We’ve all been there. Or at least we’ve all said we have, regardless of whether we have or not.
I’ve finally hit rock bottom, you may have said. Remember that time last year when I thought I hit rock bottom? Well, I was wrong, because I’ve just done it now. Or maybe you’ve heard it said about other people. Oh, she’s definitely at rock bottom now, she has to be. Look at her.
And so we all tsk teeth and pat knees and furrow eyebrows and murmur sympathetically to the one who is only just strong enough to admit defeat in a slump of shoulders and frowns and lamentation.
Am I the only one who things being at rock bottom is a good thing?
I’ve hit rock bottom, they say.
I say to them, Good!
Wiki says rock bottom is the culmination of a descent to a place where a person has nothing left to lose in terms of possessions, status, wealth and perhaps even shelter, food and warmth as a result of self-destructive behavior (Read).
I have to say that I agree, I have no better way to sum it up. The phrase, after all, is an invention of the English language, heralding from decades back in reference to the inability to dig any further down once a layer of rock has been reached.
In other words, when you hit rock bottom, you’ve hit the lowest you can go.
You thought the way down, the fall, was bad?
It can get worse.
After the dust settles, you’ll find yourself lying at the bottom of a dark hole – you can fall no further.
But it is good.
When I think of my faith, of God, I think of the sea.
Imagine the ocean with me for a moment, dear readers – that area where the waves break and the surf is rough, waves knock you down and crash over you and push you around and hold you under. Once you get past that area of the sea, waves roll right under you and they just seem to be a little nudge, but if you’re caught in that surf for too long, it’s bad news.
Tumbling, rough and salty, breaking the surface mouth open lungs screaming long enough to gasp before you’re thrown back under again, somersaulting through murky space, eyes open and stinging, peering through colors and shadows and fear.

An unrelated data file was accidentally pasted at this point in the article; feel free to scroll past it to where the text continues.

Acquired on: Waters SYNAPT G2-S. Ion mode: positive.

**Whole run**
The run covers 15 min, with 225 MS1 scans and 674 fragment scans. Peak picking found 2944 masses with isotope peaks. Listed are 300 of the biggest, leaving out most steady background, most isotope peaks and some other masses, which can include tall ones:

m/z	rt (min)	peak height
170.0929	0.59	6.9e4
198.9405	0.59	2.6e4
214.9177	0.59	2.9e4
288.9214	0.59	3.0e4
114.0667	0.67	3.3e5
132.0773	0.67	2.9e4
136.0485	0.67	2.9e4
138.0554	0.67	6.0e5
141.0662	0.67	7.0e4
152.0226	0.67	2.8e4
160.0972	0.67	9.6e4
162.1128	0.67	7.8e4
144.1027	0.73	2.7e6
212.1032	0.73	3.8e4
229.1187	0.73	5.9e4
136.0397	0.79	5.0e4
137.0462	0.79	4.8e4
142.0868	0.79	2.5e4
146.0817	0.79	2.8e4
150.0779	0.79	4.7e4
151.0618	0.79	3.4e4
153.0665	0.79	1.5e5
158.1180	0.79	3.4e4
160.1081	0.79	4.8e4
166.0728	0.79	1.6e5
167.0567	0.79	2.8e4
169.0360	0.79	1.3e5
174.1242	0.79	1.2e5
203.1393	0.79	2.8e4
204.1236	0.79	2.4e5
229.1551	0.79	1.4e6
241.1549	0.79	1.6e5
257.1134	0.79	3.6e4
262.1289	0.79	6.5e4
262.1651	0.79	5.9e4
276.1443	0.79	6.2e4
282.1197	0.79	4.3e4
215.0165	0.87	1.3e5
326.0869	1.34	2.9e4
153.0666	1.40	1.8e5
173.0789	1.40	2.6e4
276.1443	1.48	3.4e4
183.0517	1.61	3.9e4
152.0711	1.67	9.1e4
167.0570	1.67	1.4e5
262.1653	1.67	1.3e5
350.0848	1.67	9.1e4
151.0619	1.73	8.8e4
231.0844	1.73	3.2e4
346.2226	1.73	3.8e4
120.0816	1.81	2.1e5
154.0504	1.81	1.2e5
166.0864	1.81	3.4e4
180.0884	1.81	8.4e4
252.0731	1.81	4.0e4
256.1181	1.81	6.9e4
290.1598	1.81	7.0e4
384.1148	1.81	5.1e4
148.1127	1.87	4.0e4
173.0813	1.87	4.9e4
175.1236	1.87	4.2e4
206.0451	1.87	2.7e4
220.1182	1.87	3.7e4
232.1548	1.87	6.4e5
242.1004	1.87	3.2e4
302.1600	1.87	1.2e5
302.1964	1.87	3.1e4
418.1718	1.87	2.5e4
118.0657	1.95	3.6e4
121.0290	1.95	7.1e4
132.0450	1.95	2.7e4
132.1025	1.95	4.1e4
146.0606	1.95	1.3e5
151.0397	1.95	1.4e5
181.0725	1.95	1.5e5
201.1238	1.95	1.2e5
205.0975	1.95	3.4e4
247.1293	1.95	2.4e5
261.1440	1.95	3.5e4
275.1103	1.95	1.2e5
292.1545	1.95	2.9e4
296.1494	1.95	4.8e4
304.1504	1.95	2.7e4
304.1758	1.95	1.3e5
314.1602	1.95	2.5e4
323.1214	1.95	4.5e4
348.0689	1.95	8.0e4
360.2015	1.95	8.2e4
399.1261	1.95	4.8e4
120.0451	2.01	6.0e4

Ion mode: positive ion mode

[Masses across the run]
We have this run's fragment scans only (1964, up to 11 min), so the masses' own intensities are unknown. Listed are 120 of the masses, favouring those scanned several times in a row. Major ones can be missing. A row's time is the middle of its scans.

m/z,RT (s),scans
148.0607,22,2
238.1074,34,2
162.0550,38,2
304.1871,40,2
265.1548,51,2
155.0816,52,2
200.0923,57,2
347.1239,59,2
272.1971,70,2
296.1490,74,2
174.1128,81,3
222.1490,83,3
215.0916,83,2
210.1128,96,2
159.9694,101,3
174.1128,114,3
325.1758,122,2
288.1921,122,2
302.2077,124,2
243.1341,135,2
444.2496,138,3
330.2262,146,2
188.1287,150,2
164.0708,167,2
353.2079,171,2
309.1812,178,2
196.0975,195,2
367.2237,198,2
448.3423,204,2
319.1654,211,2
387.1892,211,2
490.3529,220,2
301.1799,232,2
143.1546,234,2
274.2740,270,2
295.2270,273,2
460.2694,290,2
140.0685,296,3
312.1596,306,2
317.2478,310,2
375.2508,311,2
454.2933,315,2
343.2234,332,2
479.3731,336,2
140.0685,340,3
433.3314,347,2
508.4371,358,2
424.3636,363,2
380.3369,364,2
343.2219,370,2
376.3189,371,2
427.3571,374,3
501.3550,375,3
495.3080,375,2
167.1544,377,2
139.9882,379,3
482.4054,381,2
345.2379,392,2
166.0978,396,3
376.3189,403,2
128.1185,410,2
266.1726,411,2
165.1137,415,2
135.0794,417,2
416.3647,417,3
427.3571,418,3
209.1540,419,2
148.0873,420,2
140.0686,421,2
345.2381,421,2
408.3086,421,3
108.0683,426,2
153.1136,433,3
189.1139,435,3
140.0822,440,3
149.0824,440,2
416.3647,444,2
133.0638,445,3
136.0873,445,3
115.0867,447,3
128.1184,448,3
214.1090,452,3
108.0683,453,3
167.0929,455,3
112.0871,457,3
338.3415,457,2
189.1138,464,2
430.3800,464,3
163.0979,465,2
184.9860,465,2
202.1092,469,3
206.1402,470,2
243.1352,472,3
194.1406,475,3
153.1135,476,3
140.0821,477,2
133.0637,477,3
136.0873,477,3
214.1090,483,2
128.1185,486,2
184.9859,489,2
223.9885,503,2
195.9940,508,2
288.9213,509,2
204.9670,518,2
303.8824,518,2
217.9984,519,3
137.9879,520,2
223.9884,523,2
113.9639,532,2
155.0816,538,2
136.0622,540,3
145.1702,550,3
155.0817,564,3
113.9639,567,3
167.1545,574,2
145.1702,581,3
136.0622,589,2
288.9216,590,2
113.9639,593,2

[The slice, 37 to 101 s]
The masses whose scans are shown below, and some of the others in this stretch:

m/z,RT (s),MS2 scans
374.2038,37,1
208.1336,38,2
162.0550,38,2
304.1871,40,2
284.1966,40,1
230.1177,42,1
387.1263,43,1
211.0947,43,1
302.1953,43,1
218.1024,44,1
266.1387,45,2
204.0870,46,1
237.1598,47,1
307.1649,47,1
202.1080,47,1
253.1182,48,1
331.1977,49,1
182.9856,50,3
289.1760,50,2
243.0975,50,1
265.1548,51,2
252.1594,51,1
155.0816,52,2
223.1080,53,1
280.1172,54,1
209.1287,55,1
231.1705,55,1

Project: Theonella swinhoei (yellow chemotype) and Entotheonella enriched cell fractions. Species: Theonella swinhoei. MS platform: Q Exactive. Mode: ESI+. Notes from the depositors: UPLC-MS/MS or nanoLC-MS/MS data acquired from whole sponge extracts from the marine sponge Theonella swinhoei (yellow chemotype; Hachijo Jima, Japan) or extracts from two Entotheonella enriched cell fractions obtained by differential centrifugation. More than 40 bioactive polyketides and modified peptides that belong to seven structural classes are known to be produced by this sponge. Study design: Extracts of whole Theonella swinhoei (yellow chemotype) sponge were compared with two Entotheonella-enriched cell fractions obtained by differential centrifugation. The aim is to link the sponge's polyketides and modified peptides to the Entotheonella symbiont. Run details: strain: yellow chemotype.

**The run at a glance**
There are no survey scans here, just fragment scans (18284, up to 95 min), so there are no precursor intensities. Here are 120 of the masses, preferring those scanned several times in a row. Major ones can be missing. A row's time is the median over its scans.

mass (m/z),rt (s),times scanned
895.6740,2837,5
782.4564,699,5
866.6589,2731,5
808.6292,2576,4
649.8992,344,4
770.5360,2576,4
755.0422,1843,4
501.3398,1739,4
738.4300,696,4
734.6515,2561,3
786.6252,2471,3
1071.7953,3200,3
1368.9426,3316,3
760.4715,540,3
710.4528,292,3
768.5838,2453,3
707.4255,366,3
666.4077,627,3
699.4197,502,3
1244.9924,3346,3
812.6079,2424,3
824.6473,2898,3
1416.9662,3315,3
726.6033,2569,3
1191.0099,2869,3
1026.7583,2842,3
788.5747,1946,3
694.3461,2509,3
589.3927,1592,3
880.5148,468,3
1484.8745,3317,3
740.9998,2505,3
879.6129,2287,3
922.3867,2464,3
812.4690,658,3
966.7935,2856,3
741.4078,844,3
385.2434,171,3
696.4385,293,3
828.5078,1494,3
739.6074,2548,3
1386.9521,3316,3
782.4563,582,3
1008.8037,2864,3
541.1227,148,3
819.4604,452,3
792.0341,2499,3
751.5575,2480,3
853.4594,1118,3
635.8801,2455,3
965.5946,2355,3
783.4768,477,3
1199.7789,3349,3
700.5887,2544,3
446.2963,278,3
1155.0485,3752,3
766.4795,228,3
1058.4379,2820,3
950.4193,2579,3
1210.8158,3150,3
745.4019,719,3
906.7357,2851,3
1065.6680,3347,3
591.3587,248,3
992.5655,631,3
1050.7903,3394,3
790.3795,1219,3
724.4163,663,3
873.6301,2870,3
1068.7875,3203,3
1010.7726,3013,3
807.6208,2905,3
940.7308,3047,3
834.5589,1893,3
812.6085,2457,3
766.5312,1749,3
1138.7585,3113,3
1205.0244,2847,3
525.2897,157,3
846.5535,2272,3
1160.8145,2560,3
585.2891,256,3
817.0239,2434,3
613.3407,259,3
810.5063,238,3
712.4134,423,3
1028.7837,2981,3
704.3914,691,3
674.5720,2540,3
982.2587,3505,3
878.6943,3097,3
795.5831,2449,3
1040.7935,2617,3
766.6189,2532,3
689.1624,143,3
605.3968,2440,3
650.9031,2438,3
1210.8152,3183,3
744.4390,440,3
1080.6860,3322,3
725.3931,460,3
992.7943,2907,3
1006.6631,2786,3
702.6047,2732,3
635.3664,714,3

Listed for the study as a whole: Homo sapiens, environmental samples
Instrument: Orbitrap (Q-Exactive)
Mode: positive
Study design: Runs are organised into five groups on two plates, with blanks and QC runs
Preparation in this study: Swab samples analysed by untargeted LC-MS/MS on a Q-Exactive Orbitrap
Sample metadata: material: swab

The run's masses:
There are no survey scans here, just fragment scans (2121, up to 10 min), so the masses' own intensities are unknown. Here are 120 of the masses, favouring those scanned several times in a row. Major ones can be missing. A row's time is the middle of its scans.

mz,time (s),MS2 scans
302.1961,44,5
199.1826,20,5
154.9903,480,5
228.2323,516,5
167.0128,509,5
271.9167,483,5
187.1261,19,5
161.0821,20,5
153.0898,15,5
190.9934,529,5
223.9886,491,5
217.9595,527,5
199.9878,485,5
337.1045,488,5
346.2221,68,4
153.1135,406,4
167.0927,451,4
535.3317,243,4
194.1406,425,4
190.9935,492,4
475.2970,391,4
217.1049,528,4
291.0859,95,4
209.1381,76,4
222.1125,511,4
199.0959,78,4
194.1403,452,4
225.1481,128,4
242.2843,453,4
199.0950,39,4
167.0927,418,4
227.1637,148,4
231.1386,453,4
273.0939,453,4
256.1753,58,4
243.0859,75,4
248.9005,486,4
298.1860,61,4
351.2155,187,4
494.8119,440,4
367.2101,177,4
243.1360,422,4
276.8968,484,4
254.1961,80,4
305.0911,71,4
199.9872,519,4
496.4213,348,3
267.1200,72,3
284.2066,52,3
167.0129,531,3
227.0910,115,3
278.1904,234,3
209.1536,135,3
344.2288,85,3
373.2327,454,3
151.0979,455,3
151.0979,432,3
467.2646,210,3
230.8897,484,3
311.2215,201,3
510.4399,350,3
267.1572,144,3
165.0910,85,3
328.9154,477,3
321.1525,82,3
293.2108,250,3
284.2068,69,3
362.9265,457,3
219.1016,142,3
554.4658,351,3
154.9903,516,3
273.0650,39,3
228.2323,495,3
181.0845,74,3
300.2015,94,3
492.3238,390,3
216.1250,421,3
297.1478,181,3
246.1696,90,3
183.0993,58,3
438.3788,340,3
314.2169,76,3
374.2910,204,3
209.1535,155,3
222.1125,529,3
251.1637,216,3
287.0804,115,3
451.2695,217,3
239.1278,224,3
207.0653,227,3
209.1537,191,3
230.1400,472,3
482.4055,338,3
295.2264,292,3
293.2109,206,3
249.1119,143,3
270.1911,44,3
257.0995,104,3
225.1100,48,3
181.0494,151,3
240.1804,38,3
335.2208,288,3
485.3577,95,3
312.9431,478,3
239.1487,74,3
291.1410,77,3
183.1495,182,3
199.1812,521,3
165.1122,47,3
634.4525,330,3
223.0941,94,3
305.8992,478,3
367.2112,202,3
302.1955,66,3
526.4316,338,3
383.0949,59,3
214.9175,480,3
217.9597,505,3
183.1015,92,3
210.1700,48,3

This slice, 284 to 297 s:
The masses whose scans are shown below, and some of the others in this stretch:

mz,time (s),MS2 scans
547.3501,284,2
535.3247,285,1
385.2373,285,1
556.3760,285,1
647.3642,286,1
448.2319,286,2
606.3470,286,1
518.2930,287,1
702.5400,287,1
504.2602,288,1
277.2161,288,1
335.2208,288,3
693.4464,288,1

Which way is up? Which way is air, survival, life – which way is the deep, the dark, the death?
I think one of the most difficult parts of being suspended underwater is this: even if you know which way is up, being suspended in the water like that – not quite sinking but not floating either, just submerged almost in the middle of nothing – makes it difficult to reach the surface. If you even know which direction it is.
You look for the distorted blue fracturing light and hope that the direction you’re intending to swim is the right one, and sort of flail, kick a little and feel the current rush past your ears, you claw through nothing in slow motion and eventually generate enough force to swim up and lift your head out of the water.
But if you’re at rock bottom, the sandy ocean floor or even the tiled bottom of the deep end of the pool…you have all you need.
You can feel the hard steady surface beneath your feet and know with certainty which way is up.
And then all you have to do is push off the bottom and propel yourself straight up into the fresh air, breathing deeply and fully.
Rock bottom is a good thing.
You can fall no further.
And when you can fall no further, the only direction left to go is up.